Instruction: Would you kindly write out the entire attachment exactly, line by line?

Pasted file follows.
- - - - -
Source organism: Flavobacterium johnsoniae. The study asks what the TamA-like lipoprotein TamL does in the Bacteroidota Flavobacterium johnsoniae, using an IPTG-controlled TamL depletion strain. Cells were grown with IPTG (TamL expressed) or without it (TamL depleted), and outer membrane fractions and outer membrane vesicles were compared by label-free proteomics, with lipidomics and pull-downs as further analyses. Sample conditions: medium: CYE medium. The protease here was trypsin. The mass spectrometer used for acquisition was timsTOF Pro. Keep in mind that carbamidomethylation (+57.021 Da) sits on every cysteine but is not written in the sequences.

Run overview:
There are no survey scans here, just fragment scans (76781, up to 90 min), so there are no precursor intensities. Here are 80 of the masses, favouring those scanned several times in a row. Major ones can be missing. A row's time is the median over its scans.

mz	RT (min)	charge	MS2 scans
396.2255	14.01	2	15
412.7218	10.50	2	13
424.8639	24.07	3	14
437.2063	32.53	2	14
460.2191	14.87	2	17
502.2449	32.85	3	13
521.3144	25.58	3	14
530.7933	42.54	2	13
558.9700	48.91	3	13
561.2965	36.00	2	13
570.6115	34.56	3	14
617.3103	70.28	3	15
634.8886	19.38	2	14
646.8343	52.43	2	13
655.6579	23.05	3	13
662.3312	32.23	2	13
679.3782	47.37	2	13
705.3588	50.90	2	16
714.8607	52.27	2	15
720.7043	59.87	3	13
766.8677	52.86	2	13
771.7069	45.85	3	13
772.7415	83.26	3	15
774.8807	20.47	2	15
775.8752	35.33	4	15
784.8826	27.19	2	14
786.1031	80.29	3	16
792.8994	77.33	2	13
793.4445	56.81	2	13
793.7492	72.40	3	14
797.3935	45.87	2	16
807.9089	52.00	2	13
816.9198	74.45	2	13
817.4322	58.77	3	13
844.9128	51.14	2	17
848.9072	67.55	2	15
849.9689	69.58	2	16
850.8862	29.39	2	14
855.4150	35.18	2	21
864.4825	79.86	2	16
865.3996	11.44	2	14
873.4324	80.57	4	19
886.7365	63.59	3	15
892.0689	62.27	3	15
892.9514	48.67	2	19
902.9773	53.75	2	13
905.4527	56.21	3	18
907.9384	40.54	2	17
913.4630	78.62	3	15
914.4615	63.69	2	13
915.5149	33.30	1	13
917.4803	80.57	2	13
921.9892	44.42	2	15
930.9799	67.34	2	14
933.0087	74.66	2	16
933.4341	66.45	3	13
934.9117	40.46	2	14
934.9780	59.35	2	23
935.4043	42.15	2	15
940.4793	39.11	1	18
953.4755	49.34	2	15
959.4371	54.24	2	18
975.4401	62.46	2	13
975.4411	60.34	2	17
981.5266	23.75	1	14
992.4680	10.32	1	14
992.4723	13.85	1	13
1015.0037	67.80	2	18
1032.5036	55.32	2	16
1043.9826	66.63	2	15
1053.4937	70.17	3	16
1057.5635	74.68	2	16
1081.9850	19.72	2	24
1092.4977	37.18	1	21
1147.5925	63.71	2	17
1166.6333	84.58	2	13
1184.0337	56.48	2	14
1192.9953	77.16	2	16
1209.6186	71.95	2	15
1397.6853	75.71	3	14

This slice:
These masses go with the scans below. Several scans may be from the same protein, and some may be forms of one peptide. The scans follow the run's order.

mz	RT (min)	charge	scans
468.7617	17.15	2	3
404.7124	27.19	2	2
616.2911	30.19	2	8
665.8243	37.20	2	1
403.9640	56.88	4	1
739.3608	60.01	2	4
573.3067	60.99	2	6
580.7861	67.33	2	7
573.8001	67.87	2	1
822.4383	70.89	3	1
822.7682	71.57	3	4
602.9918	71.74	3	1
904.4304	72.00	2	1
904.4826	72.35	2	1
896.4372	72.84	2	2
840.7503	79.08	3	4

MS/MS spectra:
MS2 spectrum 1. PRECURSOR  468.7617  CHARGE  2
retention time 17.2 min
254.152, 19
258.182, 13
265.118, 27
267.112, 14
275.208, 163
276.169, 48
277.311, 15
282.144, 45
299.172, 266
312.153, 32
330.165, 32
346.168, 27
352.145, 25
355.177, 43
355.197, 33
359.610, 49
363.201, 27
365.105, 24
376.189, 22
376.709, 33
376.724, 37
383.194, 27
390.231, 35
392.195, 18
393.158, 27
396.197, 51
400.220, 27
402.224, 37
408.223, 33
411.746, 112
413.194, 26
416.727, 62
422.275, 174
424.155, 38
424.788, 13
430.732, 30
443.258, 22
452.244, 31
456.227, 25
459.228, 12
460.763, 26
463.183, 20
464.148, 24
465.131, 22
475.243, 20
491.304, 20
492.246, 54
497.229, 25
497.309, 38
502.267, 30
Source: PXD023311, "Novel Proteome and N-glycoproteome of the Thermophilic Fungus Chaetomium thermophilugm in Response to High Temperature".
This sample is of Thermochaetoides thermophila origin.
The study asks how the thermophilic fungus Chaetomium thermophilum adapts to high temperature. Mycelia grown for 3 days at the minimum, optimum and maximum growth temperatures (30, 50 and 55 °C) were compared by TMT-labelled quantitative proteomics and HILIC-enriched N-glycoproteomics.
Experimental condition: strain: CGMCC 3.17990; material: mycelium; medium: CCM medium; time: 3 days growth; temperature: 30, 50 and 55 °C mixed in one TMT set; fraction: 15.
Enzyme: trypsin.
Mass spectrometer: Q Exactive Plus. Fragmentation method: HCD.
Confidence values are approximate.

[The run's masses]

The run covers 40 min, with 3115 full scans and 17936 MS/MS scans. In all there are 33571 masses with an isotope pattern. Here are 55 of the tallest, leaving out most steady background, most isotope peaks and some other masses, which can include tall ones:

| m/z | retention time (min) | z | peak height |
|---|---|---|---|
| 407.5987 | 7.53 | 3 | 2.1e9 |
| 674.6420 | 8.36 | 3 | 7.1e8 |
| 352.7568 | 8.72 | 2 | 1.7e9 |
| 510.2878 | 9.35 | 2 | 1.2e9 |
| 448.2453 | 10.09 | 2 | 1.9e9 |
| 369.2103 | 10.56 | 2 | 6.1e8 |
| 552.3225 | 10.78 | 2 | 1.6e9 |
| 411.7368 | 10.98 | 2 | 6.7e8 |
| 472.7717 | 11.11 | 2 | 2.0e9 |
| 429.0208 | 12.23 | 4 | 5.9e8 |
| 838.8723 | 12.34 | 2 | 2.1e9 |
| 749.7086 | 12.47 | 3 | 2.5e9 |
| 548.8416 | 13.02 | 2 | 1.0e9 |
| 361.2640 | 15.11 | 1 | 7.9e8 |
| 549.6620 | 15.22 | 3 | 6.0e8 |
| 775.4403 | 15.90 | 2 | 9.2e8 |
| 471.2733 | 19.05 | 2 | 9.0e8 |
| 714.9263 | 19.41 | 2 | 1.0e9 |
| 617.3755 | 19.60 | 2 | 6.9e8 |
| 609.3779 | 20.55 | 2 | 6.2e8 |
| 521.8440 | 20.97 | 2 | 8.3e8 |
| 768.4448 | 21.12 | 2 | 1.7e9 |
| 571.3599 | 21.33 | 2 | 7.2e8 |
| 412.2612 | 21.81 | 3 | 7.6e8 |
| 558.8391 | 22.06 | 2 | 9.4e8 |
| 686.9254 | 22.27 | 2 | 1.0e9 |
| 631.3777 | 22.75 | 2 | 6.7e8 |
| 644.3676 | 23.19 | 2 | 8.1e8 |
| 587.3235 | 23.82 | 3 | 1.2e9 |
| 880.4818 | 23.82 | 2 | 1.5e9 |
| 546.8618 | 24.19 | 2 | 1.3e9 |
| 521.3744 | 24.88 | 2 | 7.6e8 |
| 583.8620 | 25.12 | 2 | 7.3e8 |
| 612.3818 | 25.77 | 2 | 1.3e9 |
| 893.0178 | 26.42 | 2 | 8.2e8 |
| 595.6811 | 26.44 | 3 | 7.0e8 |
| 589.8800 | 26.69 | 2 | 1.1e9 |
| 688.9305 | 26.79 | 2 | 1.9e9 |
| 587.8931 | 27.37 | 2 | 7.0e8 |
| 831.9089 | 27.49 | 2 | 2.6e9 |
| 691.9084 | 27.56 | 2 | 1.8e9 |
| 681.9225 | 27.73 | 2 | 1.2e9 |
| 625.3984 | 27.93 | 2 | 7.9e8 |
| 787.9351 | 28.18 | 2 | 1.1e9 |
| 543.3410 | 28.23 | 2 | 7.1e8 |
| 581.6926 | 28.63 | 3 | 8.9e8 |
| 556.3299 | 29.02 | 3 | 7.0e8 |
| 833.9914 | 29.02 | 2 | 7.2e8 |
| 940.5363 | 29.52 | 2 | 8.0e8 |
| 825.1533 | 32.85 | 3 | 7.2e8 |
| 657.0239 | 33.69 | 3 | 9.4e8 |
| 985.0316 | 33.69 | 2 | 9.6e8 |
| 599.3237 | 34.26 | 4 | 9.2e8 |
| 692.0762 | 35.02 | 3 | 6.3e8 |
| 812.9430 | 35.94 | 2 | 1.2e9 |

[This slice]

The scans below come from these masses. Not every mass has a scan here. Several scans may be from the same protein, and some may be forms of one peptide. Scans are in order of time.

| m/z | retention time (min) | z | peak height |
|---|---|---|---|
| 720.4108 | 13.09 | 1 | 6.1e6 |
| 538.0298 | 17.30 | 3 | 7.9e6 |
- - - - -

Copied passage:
Source organism: Flavobacterium johnsoniae. The study asks what the TamA-like lipoprotein TamL does in the Bacteroidota Flavobacterium johnsoniae, using an IPTG-controlled TamL depletion strain. Cells were grown with IPTG (TamL expressed) or without it (TamL depleted), and outer membrane fractions and outer membrane vesicles were compared by label-free proteomics, with lipidomics and pull-downs as further analyses. Sample conditions: medium: CYE medium. The protease here was trypsin. The mass spectrometer used for acquisition was timsTOF Pro. Keep in mind that carbamidomethylation (+57.021 Da) sits on every cysteine but is not written in the sequences.

Run overview:
There are no survey scans here, just fragment scans (76781, up to 90 min), so there are no precursor intensities. Here are 80 of the masses, favouring those scanned several times in a row. Major ones can be missing. A row's time is the median over its scans.

mz	RT (min)	charge	MS2 scans
396.2255	14.01	2	15
412.7218	10.50	2	13
424.8639	24.07	3	14
437.2063	32.53	2	14
460.2191	14.87	2	17
502.2449	32.85	3	13
521.3144	25.58	3	14
530.7933	42.54	2	13
558.9700	48.91	3	13
561.2965	36.00	2	13
570.6115	34.56	3	14
617.3103	70.28	3	15
634.8886	19.38	2	14
646.8343	52.43	2	13
655.6579	23.05	3	13
662.3312	32.23	2	13
679.3782	47.37	2	13
705.3588	50.90	2	16
714.8607	52.27	2	15
720.7043	59.87	3	13
766.8677	52.86	2	13
771.7069	45.85	3	13
772.7415	83.26	3	15
774.8807	20.47	2	15
775.8752	35.33	4	15
784.8826	27.19	2	14
786.1031	80.29	3	16
792.8994	77.33	2	13
793.4445	56.81	2	13
793.7492	72.40	3	14
797.3935	45.87	2	16
807.9089	52.00	2	13
816.9198	74.45	2	13
817.4322	58.77	3	13
844.9128	51.14	2	17
848.9072	67.55	2	15
849.9689	69.58	2	16
850.8862	29.39	2	14
855.4150	35.18	2	21
864.4825	79.86	2	16
865.3996	11.44	2	14
873.4324	80.57	4	19
886.7365	63.59	3	15
892.0689	62.27	3	15
892.9514	48.67	2	19
902.9773	53.75	2	13
905.4527	56.21	3	18
907.9384	40.54	2	17
913.4630	78.62	3	15
914.4615	63.69	2	13
915.5149	33.30	1	13
917.4803	80.57	2	13
921.9892	44.42	2	15
930.9799	67.34	2	14
933.0087	74.66	2	16
933.4341	66.45	3	13
934.9117	40.46	2	14
934.9780	59.35	2	23
935.4043	42.15	2	15
940.4793	39.11	1	18
953.4755	49.34	2	15
959.4371	54.24	2	18
975.4401	62.46	2	13
975.4411	60.34	2	17
981.5266	23.75	1	14
992.4680	10.32	1	14
992.4723	13.85	1	13
1015.0037	67.80	2	18
1032.5036	55.32	2	16
1043.9826	66.63	2	15
1053.4937	70.17	3	16
1057.5635	74.68	2	16
1081.9850	19.72	2	24
1092.4977	37.18	1	21
1147.5925	63.71	2	17
1166.6333	84.58	2	13
1184.0337	56.48	2	14
1192.9953	77.16	2	16
1209.6186	71.95	2	15
1397.6853	75.71	3	14

This slice:
These masses go with the scans below. Several scans may be from the same protein, and some may be forms of one peptide. The scans follow the run's order.

mz	RT (min)	charge	scans
468.7617	17.15	2	3
404.7124	27.19	2	2
616.2911	30.19	2	8
665.8243	37.20	2	1
403.9640	56.88	4	1
739.3608	60.01	2	4
573.3067	60.99	2	6
580.7861	67.33	2	7
573.8001	67.87	2	1
822.4383	70.89	3	1
822.7682	71.57	3	4
602.9918	71.74	3	1
904.4304	72.00	2	1
904.4826	72.35	2	1
896.4372	72.84	2	2
840.7503	79.08	3	4

MS/MS spectra:
MS2 spectrum 1. PRECURSOR  468.7617  CHARGE  2
retention time 17.2 min
254.152, 19
258.182, 13
265.118, 27
267.112, 14
275.208, 163
276.169, 48
277.311, 15
282.144, 45
299.172, 266
312.153, 32
330.165, 32
346.168, 27
352.145, 25
355.177, 43
355.197, 33
359.610, 49
363.201, 27
365.105, 24
376.189, 22
376.709, 33
376.724, 37
383.194, 27
390.231, 35
392.195, 18
393.158, 27
396.197, 51
400.220, 27
402.224, 37
408.223, 33
411.746, 112
413.194, 26
416.727, 62
422.275, 174
424.155, 38
424.788, 13
430.732, 30
443.258, 22
452.244, 31
456.227, 25
459.228, 12
460.763, 26
463.183, 20
464.148, 24
465.131, 22
475.243, 20
491.304, 20
492.246, 54
497.229, 25
497.309, 38
502.267, 30
Source: PXD023311, "Novel Proteome and N-glycoproteome of the Thermophilic Fungus Chaetomium thermophilugm in Response to High Temperature".
This sample is of Thermochaetoides thermophila origin.
The study asks how the thermophilic fungus Chaetomium thermophilum adapts to high temperature. Mycelia grown for 3 days at the minimum, optimum and maximum growth temperatures (30, 50 and 55 °C) were compared by TMT-labelled quantitative proteomics and HILIC-enriched N-glycoproteomics.
Experimental condition: strain: CGMCC 3.17990; material: mycelium; medium: CCM medium; time: 3 days growth; temperature: 30, 50 and 55 °C mixed in one TMT set; fraction: 15.
Enzyme: trypsin.
Mass spectrometer: Q Exactive Plus. Fragmentation method: HCD.
Confidence values are approximate.

[The run's masses]

The run covers 40 min, with 3115 full scans and 17936 MS/MS scans. In all there are 33571 masses with an isotope pattern. Here are 55 of the tallest, leaving out most steady background, most isotope peaks and some other masses, which can include tall ones:

| m/z | retention time (min) | z | peak height |
|---|---|---|---|
| 407.5987 | 7.53 | 3 | 2.1e9 |
| 674.6420 | 8.36 | 3 | 7.1e8 |
| 352.7568 | 8.72 | 2 | 1.7e9 |
| 510.2878 | 9.35 | 2 | 1.2e9 |
| 448.2453 | 10.09 | 2 | 1.9e9 |
| 369.2103 | 10.56 | 2 | 6.1e8 |
| 552.3225 | 10.78 | 2 | 1.6e9 |
| 411.7368 | 10.98 | 2 | 6.7e8 |
| 472.7717 | 11.11 | 2 | 2.0e9 |
| 429.0208 | 12.23 | 4 | 5.9e8 |
| 838.8723 | 12.34 | 2 | 2.1e9 |
| 749.7086 | 12.47 | 3 | 2.5e9 |
| 548.8416 | 13.02 | 2 | 1.0e9 |
| 361.2640 | 15.11 | 1 | 7.9e8 |
| 549.6620 | 15.22 | 3 | 6.0e8 |
| 775.4403 | 15.90 | 2 | 9.2e8 |
| 471.2733 | 19.05 | 2 | 9.0e8 |
| 714.9263 | 19.41 | 2 | 1.0e9 |
| 617.3755 | 19.60 | 2 | 6.9e8 |
| 609.3779 | 20.55 | 2 | 6.2e8 |
| 521.8440 | 20.97 | 2 | 8.3e8 |
| 768.4448 | 21.12 | 2 | 1.7e9 |
| 571.3599 | 21.33 | 2 | 7.2e8 |
| 412.2612 | 21.81 | 3 | 7.6e8 |
| 558.8391 | 22.06 | 2 | 9.4e8 |
| 686.9254 | 22.27 | 2 | 1.0e9 |
| 631.3777 | 22.75 | 2 | 6.7e8 |
| 644.3676 | 23.19 | 2 | 8.1e8 |
| 587.3235 | 23.82 | 3 | 1.2e9 |
| 880.4818 | 23.82 | 2 | 1.5e9 |
| 546.8618 | 24.19 | 2 | 1.3e9 |
| 521.3744 | 24.88 | 2 | 7.6e8 |
| 583.8620 | 25.12 | 2 | 7.3e8 |
| 612.3818 | 25.77 | 2 | 1.3e9 |
| 893.0178 | 26.42 | 2 | 8.2e8 |
| 595.6811 | 26.44 | 3 | 7.0e8 |
| 589.8800 | 26.69 | 2 | 1.1e9 |
| 688.9305 | 26.79 | 2 | 1.9e9 |
| 587.8931 | 27.37 | 2 | 7.0e8 |
| 831.9089 | 27.49 | 2 | 2.6e9 |
| 691.9084 | 27.56 | 2 | 1.8e9 |
| 681.9225 | 27.73 | 2 | 1.2e9 |
| 625.3984 | 27.93 | 2 | 7.9e8 |
| 787.9351 | 28.18 | 2 | 1.1e9 |
| 543.3410 | 28.23 | 2 | 7.1e8 |
| 581.6926 | 28.63 | 3 | 8.9e8 |
| 556.3299 | 29.02 | 3 | 7.0e8 |
| 833.9914 | 29.02 | 2 | 7.2e8 |
| 940.5363 | 29.52 | 2 | 8.0e8 |
| 825.1533 | 32.85 | 3 | 7.2e8 |
| 657.0239 | 33.69 | 3 | 9.4e8 |
| 985.0316 | 33.69 | 2 | 9.6e8 |
| 599.3237 | 34.26 | 4 | 9.2e8 |
| 692.0762 | 35.02 | 3 | 6.3e8 |
| 812.9430 | 35.94 | 2 | 1.2e9 |

[This slice]

The scans below come from these masses. Not every mass has a scan here. Several scans may be from the same protein, and some may be forms of one peptide. Scans are in order of time.

| m/z | retention time (min) | z | peak height |
|---|---|---|---|
| 720.4108 | 13.09 | 1 | 6.1e6 |
| 538.0298 | 17.30 | 3 | 7.9e6 |